This coming school year I am the challah lady at my children’s Jewish Day School. I will be the point person for all things kneaded and doughy. In another life I was the challah lady at my children’s pre-school. “What is it with you and challah?” my family asks me. A rhetorical question. By now they should realize that I not only love bread, but I believe in it.
I believe in the work ethic, succinctly laid out in Genesis, that puts bread on the table. By the sweat of your brow shall you get bread to eat. I believe that bread is paired with the most foundational fact of our existence stated in that same verse because it is so basic to life—you [shall] return to the ground for from it you were taken. For you are from dust, and to dust you shall return.
I believe that bread is a staple of hospitality. Even though Abraham was recovering from his self-inflicted circumcision, when he saw three itinerant strangers approaching his tent he ran to Sarah and asked her to “knead flour and make cakes” so he could properly entertain them.
I believe in the bread of the Exodus. Unleavened bread is the bread of our affliction. But this is also the bread that marks our transformation from refugees to free people who must never forget what it feels like to be downtrodden. Every year at the Seder my mother and aunt sang in Ladino: Todos que tengan hambre venga y pase. All who are hungry come and eat with us. Todos que tenga de menester come con mosotros. Let all who have needs in addition to hunger come and eat with us. The bread of our affliction is the bread of opportunity. It is also my inspiration for Abraham and Sarah-like hospitality.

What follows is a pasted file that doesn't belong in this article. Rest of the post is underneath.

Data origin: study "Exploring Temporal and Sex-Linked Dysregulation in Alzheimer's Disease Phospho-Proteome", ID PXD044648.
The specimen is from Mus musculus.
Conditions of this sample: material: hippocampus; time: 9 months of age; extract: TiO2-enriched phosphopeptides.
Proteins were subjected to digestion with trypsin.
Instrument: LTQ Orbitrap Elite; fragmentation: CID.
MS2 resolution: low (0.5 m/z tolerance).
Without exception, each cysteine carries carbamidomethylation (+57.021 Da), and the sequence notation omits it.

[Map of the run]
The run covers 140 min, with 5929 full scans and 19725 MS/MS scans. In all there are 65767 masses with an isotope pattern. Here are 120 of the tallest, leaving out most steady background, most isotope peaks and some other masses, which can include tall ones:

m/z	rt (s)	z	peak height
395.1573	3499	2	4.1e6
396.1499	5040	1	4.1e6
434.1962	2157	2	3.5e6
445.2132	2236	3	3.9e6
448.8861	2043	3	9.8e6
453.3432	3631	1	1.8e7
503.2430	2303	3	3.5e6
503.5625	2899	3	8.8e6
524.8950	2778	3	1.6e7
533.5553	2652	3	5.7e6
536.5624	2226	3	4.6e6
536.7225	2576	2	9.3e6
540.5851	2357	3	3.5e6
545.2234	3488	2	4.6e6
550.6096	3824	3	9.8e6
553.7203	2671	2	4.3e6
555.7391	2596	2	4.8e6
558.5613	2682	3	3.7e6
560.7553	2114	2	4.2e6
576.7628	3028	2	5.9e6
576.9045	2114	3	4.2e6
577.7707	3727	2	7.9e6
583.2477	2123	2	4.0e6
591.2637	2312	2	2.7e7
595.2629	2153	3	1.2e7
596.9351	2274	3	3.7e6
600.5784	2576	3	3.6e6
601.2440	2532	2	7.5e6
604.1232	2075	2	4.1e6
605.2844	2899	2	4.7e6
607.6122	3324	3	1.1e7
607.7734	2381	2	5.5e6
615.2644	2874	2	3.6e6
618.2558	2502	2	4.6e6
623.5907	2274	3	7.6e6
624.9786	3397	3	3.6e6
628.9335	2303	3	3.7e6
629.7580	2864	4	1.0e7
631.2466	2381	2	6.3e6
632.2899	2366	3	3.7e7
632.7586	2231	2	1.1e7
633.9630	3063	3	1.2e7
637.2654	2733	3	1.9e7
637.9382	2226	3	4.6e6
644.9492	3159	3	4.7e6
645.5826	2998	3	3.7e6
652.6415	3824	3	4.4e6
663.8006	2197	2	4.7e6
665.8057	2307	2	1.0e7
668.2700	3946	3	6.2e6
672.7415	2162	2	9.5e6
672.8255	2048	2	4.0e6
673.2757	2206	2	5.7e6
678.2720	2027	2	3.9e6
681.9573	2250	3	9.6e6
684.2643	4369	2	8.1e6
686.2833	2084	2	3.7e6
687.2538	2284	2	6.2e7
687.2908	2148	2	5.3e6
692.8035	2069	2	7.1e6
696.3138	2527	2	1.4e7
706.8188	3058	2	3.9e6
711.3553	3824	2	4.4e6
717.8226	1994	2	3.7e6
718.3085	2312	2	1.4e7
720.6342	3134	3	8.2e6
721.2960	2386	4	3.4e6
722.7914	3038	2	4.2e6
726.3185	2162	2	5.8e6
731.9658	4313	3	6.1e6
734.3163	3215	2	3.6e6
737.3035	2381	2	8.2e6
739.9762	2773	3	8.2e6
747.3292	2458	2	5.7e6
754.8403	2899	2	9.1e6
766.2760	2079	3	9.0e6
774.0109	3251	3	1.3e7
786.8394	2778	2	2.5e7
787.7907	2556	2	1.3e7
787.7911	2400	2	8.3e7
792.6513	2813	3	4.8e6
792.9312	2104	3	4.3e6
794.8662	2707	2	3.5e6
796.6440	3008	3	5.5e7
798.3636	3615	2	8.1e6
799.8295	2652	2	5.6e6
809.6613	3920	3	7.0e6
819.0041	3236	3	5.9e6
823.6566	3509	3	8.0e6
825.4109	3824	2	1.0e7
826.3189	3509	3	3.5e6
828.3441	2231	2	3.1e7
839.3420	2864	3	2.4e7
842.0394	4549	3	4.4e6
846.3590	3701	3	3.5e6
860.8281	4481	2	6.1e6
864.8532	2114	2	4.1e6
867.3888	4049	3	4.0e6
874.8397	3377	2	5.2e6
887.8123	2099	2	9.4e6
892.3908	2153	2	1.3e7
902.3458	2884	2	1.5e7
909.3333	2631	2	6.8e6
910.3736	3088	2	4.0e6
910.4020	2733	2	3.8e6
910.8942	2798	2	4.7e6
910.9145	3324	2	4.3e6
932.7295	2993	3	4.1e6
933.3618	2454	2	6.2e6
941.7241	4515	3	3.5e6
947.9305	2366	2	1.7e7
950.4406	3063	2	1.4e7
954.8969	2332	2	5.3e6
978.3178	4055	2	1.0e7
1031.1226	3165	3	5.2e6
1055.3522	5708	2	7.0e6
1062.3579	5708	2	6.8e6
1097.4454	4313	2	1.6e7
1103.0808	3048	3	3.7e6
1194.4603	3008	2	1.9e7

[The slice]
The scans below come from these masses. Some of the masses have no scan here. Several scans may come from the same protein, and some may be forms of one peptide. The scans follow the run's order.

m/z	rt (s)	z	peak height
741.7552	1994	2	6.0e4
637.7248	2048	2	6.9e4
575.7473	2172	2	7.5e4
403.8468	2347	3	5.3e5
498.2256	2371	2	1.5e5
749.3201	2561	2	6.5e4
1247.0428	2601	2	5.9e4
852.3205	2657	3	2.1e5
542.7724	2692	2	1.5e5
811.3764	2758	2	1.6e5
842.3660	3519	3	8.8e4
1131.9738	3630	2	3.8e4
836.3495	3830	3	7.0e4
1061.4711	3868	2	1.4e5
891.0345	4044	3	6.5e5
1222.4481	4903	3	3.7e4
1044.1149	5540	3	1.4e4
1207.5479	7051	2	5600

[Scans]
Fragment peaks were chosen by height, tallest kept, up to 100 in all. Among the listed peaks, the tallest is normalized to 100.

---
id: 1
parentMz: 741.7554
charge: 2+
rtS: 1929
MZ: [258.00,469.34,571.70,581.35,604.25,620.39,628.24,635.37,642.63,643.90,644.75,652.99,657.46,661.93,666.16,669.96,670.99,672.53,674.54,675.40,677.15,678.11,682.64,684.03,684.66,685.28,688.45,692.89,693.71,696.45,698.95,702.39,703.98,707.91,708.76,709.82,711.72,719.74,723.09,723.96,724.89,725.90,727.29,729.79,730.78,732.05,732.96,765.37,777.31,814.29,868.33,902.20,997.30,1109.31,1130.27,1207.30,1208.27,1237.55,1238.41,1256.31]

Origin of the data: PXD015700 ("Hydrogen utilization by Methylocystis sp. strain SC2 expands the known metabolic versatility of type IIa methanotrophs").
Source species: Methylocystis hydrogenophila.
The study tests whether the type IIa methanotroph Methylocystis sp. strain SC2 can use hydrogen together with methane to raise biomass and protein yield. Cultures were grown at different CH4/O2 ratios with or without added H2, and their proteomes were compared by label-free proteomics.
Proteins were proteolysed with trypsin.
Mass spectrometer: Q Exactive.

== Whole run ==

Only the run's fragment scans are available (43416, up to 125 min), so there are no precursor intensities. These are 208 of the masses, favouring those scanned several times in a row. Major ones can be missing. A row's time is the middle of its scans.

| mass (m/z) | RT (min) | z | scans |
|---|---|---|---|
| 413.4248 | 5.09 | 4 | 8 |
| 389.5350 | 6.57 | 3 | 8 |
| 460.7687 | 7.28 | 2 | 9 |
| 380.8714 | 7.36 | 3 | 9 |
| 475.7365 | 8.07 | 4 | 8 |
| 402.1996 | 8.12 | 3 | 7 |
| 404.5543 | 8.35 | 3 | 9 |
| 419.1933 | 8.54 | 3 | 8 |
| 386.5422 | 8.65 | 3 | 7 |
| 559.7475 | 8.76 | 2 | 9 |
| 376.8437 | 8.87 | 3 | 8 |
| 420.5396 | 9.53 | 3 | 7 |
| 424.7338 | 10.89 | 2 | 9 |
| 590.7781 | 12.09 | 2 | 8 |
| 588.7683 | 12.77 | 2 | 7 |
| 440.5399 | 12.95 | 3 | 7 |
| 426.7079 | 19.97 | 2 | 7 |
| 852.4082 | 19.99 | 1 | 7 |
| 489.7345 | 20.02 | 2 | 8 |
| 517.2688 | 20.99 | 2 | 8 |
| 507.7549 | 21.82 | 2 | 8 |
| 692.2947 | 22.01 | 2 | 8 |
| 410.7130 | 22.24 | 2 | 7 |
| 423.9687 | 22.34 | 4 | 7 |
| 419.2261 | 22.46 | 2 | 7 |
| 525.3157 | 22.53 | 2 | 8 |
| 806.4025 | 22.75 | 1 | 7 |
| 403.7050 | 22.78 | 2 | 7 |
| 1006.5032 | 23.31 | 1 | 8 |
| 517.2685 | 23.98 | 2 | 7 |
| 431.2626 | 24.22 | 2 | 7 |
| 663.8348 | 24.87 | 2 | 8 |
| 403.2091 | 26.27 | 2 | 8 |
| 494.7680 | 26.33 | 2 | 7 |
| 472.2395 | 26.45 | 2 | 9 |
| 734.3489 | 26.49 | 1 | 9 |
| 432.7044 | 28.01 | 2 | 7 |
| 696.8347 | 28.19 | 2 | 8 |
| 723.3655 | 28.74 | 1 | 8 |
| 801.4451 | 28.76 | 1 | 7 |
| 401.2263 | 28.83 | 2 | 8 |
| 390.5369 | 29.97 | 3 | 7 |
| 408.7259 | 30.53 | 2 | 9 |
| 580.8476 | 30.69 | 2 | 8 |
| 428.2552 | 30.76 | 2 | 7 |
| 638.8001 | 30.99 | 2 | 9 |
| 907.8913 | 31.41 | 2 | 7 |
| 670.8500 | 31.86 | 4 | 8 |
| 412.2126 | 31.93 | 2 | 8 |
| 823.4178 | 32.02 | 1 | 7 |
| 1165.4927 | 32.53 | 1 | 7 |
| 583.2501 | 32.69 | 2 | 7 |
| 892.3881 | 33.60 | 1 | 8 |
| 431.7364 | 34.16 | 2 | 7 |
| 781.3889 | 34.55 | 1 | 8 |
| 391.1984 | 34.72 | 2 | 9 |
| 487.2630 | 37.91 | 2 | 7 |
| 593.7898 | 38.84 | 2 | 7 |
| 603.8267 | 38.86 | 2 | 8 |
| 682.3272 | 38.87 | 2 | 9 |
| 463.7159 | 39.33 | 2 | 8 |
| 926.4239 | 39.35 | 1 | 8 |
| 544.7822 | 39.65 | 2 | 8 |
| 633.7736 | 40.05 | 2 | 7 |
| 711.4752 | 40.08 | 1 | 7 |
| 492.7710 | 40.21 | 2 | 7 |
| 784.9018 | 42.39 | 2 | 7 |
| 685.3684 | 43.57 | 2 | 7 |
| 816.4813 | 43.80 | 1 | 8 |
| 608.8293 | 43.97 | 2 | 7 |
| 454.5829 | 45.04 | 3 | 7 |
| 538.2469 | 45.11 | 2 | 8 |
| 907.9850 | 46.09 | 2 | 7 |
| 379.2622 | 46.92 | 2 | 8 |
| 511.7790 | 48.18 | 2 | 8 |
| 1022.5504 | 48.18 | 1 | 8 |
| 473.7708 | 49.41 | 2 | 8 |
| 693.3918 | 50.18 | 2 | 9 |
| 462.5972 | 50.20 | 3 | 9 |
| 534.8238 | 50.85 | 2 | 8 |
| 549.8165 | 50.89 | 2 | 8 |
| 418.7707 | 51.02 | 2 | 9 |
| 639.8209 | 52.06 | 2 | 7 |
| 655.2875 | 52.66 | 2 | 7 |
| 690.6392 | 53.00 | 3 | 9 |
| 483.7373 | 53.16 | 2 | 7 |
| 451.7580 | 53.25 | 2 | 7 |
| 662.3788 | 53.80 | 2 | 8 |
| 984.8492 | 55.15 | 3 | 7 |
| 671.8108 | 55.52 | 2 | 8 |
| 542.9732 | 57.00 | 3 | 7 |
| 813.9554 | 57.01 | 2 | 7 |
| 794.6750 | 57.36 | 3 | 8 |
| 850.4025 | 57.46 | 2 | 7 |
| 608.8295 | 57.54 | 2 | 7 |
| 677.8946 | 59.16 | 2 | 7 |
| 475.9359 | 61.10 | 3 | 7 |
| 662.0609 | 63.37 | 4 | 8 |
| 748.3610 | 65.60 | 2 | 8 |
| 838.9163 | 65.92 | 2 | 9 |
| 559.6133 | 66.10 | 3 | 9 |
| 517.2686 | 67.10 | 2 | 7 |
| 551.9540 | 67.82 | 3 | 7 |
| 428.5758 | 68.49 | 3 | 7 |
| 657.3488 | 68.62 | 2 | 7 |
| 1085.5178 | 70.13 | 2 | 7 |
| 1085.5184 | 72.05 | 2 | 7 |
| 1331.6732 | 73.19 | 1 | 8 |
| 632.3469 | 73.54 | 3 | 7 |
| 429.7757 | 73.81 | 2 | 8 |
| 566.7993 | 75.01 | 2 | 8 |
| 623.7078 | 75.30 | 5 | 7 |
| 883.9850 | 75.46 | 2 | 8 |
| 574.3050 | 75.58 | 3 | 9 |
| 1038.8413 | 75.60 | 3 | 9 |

“Man does not live by bread alone.” This verse in Deuteronomy is so frequently cited that cliché subsumes its profound meaning. I think we need to understand that we need more than food to sustain a meaningful life. Contrast this notion to the verse in Lamentations in which “the enemy spread out his hand on all her treasures…All her people are sighing, searching for bread.” This is the sixty grams of bread allotted to my brothers and sisters in the concentration camps. This is the bread that the writer Primo Levi fantasized about on his perilous and circuitous route home to Italy from the fires of Auschwitz.
I asked my son if he knew why the challot for Rosh Hashana—the Jewish New Year— are round. He said the circular shape represents the year that goes around and then begins again. I then asked him if he thought the challot might also represent a spiral that ascends towards something higher, something better. “That’s true roundness,” he said.
I believe that the spiral challot that I will distribute for Rosh Hashana are bound up with my hopes and prayers for a sweet new year.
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